The Trayvon Hoax: Unmasking the Witness Fraud that Divided America
After a painstaking investigation into the Trayvon Martin shooting, I have produced a film and written a companion book, both called The Trayvon Hoax: Unmasking the Witness Fraud that Divided America. Only after I started the project did I realize I had stumbled onto the most spectacular case of identity fraud in modern American judicial history. Thanks to the folks at American Thinker for allowing me to reveal it here for the first time.
I had originally set out to produce a documentary about the rise of 2018 Florida gubernatorial candidate Andrew Gillum. The more I looked into Gillum’s success, however, the more need I saw to investigate the unanswered questions of the criminal case upon which Gillum built his career.
I had followed the 2012 shooting death of 17-year-old Trayvon Martin and the subsequent trial of George Zimmerman from afar and, like many others, I had grave concerns about the lynch mob mentality that drove the case.
With his dying breath, Trayvon Martin made a final, desperate request of the man who shot him, “Tell Mama ‘Licia I’m sorry.” I was the first person in the media with whom George Zimmerman shared Trayvon’s last words.
Upon hearing Zimmerman reveal this, I had to rethink the direction of a documentary. As with Citizen Kane’s dying “Rosebud,” I was convinced that if I could decipher the meaning of Trayvon’s last request, I could find my way to the heart of the case, maybe even to the dynamic behind Gillum’s rapid ascent.
By examining Trayvon Martin's 750-page cell phone records which included 3,000 photos and 1,500 contacts, I got to know Trayvon in the last months of his life. I learned he was neither the rocket scientist the media made him out to be, nor was he a thug. Trayvon was a good kid with many friends and family that loved him. “Mama ‘Licia” was one person Trayvon loved most. I learned what it was he was “sorry” for.
At the end, Trayvon was a very troubled teenager. I came to see his life as a series of betrayals, one more crushing than the next. His pain played out in reckless behaviors such as fighting, gun dealing, and heavy marijuana use. On the day of his death, Trayvon feared one more betrayal, this from the girl he knew as “Diamond,” the girl who had stolen his fragile heart, the girl with whom he was on the phone up to the very minute he died, the girl who would emerge, in various forms, as the “star witness” in the case against George Zimmerman.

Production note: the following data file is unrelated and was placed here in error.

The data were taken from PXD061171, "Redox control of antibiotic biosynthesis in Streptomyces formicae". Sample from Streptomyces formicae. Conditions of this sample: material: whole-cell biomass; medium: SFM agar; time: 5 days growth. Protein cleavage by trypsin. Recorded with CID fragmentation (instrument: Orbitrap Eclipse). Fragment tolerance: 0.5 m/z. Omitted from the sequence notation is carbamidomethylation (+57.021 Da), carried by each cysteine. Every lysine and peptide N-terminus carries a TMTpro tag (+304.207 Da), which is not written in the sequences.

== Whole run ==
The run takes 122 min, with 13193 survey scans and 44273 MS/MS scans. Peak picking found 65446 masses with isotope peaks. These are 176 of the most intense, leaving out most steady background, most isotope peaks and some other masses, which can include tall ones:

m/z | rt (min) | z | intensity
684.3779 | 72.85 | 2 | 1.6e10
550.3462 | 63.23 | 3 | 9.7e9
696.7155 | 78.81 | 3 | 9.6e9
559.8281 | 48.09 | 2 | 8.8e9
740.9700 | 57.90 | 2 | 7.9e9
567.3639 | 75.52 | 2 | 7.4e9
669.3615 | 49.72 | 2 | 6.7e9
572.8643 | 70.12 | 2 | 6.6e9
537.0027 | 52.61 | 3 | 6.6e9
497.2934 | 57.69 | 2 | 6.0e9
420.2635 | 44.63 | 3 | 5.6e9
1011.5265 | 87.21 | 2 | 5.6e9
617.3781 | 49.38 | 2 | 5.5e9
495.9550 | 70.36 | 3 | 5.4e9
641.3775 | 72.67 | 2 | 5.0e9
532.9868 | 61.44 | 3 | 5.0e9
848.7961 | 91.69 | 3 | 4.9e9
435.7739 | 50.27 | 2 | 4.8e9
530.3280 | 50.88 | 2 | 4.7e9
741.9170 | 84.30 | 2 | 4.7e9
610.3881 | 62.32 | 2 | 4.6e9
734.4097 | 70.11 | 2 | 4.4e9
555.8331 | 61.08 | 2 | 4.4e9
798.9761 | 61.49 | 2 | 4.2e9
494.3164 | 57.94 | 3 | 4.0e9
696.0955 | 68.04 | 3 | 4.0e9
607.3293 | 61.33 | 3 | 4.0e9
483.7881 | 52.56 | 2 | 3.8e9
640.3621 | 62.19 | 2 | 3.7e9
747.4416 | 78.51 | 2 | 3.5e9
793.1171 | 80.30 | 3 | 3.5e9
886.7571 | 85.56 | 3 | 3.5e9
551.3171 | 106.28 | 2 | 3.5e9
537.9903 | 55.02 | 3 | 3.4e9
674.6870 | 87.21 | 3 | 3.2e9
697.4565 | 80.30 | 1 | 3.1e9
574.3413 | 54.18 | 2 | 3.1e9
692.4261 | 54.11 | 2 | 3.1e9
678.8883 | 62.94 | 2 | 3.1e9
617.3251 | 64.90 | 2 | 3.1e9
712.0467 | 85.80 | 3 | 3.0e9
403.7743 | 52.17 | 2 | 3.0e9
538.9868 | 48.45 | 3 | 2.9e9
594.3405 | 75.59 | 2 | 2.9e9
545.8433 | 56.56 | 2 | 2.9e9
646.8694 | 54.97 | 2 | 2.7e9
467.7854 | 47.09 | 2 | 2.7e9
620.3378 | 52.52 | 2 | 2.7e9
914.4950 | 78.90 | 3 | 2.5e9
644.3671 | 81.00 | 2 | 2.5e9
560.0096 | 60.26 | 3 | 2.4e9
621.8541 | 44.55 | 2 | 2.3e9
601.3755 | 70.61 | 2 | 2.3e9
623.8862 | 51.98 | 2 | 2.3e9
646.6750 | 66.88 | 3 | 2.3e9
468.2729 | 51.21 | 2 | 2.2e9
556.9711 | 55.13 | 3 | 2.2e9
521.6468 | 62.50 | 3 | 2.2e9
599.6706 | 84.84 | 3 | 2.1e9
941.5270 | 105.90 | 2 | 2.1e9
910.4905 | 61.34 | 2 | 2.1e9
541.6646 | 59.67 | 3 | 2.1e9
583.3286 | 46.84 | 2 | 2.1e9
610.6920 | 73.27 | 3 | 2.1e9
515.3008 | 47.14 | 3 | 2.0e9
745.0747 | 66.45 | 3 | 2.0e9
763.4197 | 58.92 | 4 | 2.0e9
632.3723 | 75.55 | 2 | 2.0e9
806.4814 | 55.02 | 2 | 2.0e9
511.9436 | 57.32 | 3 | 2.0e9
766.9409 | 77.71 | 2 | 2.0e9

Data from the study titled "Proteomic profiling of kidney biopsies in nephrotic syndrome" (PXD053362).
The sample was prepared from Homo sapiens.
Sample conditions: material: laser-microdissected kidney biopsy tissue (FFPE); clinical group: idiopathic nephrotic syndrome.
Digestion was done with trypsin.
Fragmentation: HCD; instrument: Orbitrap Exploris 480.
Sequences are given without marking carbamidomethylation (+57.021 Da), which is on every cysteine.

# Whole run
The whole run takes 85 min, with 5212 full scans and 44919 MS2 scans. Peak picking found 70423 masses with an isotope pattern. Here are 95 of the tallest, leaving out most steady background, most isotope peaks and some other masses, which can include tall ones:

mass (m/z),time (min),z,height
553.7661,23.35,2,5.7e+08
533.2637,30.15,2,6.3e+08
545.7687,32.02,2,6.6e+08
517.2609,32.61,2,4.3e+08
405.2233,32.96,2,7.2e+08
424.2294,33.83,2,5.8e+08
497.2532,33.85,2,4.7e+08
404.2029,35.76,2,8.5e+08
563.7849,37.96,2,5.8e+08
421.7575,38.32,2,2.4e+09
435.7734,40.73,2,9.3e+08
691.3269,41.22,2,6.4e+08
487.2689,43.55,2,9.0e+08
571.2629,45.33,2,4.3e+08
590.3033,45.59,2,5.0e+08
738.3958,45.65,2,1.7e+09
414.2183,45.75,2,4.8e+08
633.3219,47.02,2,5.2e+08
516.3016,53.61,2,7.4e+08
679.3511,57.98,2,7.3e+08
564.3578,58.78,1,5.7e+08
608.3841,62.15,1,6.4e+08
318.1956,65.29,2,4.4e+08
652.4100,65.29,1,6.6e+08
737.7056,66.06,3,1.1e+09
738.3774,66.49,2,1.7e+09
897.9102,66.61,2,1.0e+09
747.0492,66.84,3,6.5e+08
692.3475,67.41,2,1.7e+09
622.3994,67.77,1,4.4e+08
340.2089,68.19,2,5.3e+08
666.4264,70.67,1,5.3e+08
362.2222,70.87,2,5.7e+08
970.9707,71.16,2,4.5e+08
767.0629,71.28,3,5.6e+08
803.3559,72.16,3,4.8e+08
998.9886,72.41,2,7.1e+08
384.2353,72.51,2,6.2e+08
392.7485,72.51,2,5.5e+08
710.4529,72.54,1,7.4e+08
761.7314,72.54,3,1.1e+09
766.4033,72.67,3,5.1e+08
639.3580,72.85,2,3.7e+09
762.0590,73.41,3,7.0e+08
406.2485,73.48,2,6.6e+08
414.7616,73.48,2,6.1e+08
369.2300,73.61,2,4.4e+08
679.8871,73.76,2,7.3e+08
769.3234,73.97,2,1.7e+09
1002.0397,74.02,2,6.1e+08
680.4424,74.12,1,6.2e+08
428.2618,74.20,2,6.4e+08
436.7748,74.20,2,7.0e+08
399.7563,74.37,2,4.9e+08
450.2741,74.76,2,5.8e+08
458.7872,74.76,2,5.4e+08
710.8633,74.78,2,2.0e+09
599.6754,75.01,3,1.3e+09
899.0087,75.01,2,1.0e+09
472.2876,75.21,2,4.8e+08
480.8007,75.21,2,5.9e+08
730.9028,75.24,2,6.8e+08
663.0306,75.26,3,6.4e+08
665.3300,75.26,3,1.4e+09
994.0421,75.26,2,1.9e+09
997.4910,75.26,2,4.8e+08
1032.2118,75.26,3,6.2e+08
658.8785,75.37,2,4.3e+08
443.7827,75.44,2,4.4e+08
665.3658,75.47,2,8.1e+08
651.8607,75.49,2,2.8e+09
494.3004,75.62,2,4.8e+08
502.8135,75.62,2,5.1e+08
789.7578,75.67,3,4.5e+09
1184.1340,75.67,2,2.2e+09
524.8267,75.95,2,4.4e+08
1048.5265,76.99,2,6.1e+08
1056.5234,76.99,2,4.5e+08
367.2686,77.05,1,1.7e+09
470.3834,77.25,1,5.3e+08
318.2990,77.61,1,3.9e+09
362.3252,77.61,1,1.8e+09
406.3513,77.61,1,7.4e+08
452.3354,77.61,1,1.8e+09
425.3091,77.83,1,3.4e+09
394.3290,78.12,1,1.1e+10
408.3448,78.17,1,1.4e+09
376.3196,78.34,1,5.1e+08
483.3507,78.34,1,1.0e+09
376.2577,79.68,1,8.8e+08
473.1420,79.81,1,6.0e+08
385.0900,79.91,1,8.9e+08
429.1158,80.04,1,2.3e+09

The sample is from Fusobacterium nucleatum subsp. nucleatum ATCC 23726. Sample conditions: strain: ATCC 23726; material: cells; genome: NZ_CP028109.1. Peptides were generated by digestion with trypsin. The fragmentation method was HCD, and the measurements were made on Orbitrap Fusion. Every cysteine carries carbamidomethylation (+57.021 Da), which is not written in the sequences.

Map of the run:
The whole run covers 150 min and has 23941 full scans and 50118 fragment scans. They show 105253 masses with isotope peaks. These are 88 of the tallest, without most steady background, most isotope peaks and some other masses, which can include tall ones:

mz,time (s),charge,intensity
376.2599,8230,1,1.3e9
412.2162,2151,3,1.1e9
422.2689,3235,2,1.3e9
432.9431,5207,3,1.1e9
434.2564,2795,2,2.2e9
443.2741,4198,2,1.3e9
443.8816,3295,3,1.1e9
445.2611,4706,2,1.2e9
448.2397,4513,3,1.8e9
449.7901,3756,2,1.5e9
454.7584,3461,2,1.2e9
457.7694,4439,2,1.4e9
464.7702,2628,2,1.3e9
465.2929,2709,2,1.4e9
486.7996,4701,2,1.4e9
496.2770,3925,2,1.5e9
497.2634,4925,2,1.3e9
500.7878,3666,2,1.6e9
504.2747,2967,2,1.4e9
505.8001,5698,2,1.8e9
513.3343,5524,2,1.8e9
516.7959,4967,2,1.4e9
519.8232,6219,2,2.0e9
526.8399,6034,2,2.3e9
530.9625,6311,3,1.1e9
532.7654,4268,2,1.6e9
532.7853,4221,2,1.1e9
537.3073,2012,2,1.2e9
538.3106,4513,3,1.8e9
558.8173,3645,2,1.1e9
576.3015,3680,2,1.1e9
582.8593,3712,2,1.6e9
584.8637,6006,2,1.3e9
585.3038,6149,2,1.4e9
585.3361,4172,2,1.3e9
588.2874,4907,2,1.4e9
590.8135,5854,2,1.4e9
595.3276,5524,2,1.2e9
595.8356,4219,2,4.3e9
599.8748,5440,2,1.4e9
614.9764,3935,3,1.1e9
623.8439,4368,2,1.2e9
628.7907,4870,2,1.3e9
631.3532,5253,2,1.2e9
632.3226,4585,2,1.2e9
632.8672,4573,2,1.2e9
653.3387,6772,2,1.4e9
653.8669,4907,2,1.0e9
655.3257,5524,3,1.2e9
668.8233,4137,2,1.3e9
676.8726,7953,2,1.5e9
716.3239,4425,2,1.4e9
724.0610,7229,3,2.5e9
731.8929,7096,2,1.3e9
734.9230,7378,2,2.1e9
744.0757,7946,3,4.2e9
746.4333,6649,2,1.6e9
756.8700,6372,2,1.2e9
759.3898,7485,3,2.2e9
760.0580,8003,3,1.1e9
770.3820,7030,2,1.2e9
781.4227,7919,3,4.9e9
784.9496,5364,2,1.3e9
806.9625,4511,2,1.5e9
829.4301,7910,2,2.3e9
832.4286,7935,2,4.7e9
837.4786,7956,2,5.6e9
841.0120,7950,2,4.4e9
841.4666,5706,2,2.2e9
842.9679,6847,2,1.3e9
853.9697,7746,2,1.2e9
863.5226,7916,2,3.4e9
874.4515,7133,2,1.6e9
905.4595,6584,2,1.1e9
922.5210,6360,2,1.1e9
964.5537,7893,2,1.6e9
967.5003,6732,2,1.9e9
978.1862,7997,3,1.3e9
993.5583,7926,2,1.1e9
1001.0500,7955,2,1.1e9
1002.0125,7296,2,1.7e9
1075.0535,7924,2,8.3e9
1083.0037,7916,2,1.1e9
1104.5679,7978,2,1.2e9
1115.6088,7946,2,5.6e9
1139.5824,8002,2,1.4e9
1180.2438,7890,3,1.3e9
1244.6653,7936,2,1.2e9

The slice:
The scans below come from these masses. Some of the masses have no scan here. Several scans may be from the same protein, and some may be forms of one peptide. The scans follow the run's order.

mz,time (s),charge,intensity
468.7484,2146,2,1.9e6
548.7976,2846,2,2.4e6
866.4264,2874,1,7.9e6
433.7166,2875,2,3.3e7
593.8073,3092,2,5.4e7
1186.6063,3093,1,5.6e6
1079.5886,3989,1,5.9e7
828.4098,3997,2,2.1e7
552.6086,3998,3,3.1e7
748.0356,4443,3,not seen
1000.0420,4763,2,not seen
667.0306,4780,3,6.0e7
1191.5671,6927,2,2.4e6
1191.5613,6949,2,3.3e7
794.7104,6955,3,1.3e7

Indeed, it was 16-year-old Diamond Eugene’s recorded phone interview with Martin family attorney Benjamin Crump and ABC News that prompted George Zimmerman’s arrest and the subsequent 2013 trial.
In my quest to find this mystery girl, Diamond Eugene, I found myself being pulled down a mysterious side road, a dark one. To understand Gillum, to understand Florida, to understand Trayvon, I would have to travel this road of many unexpected turns. At the end of it, I would discover, was hard evidence of an epic and ultimately lethal deception, a stunning witness fraud that divided America.
After speaking with Benjamin Crump, for any number of good reasons, Diamond Eugene refused to "follow the script." She refused to speak with the state prosecutors or bear false witness against George Zimmerman under oath.
Instead, the plus-sized 18-year-old Rachel Jeantel was substituted for Diamond, and Jeantel became the key witness in the murder trial of George Zimmerman. Jeantel was a fraud. She was not the "phone witness" speaking to Trayvon Martin in the minutes before he was shot. She barely knew him. This witness fraud resulted in the seminal race hoax of the Obama years. I call it “The Trayvon Hoax.”
This is the hoax the media play on black Americans every day: that blacks should vote Democrat to protect themselves from a racist America where whites want to harm them because of their skin color. The massive racial turmoil stirred up by media coverage of the shooting followed, and no one has suffered more as a result than the black youth of America.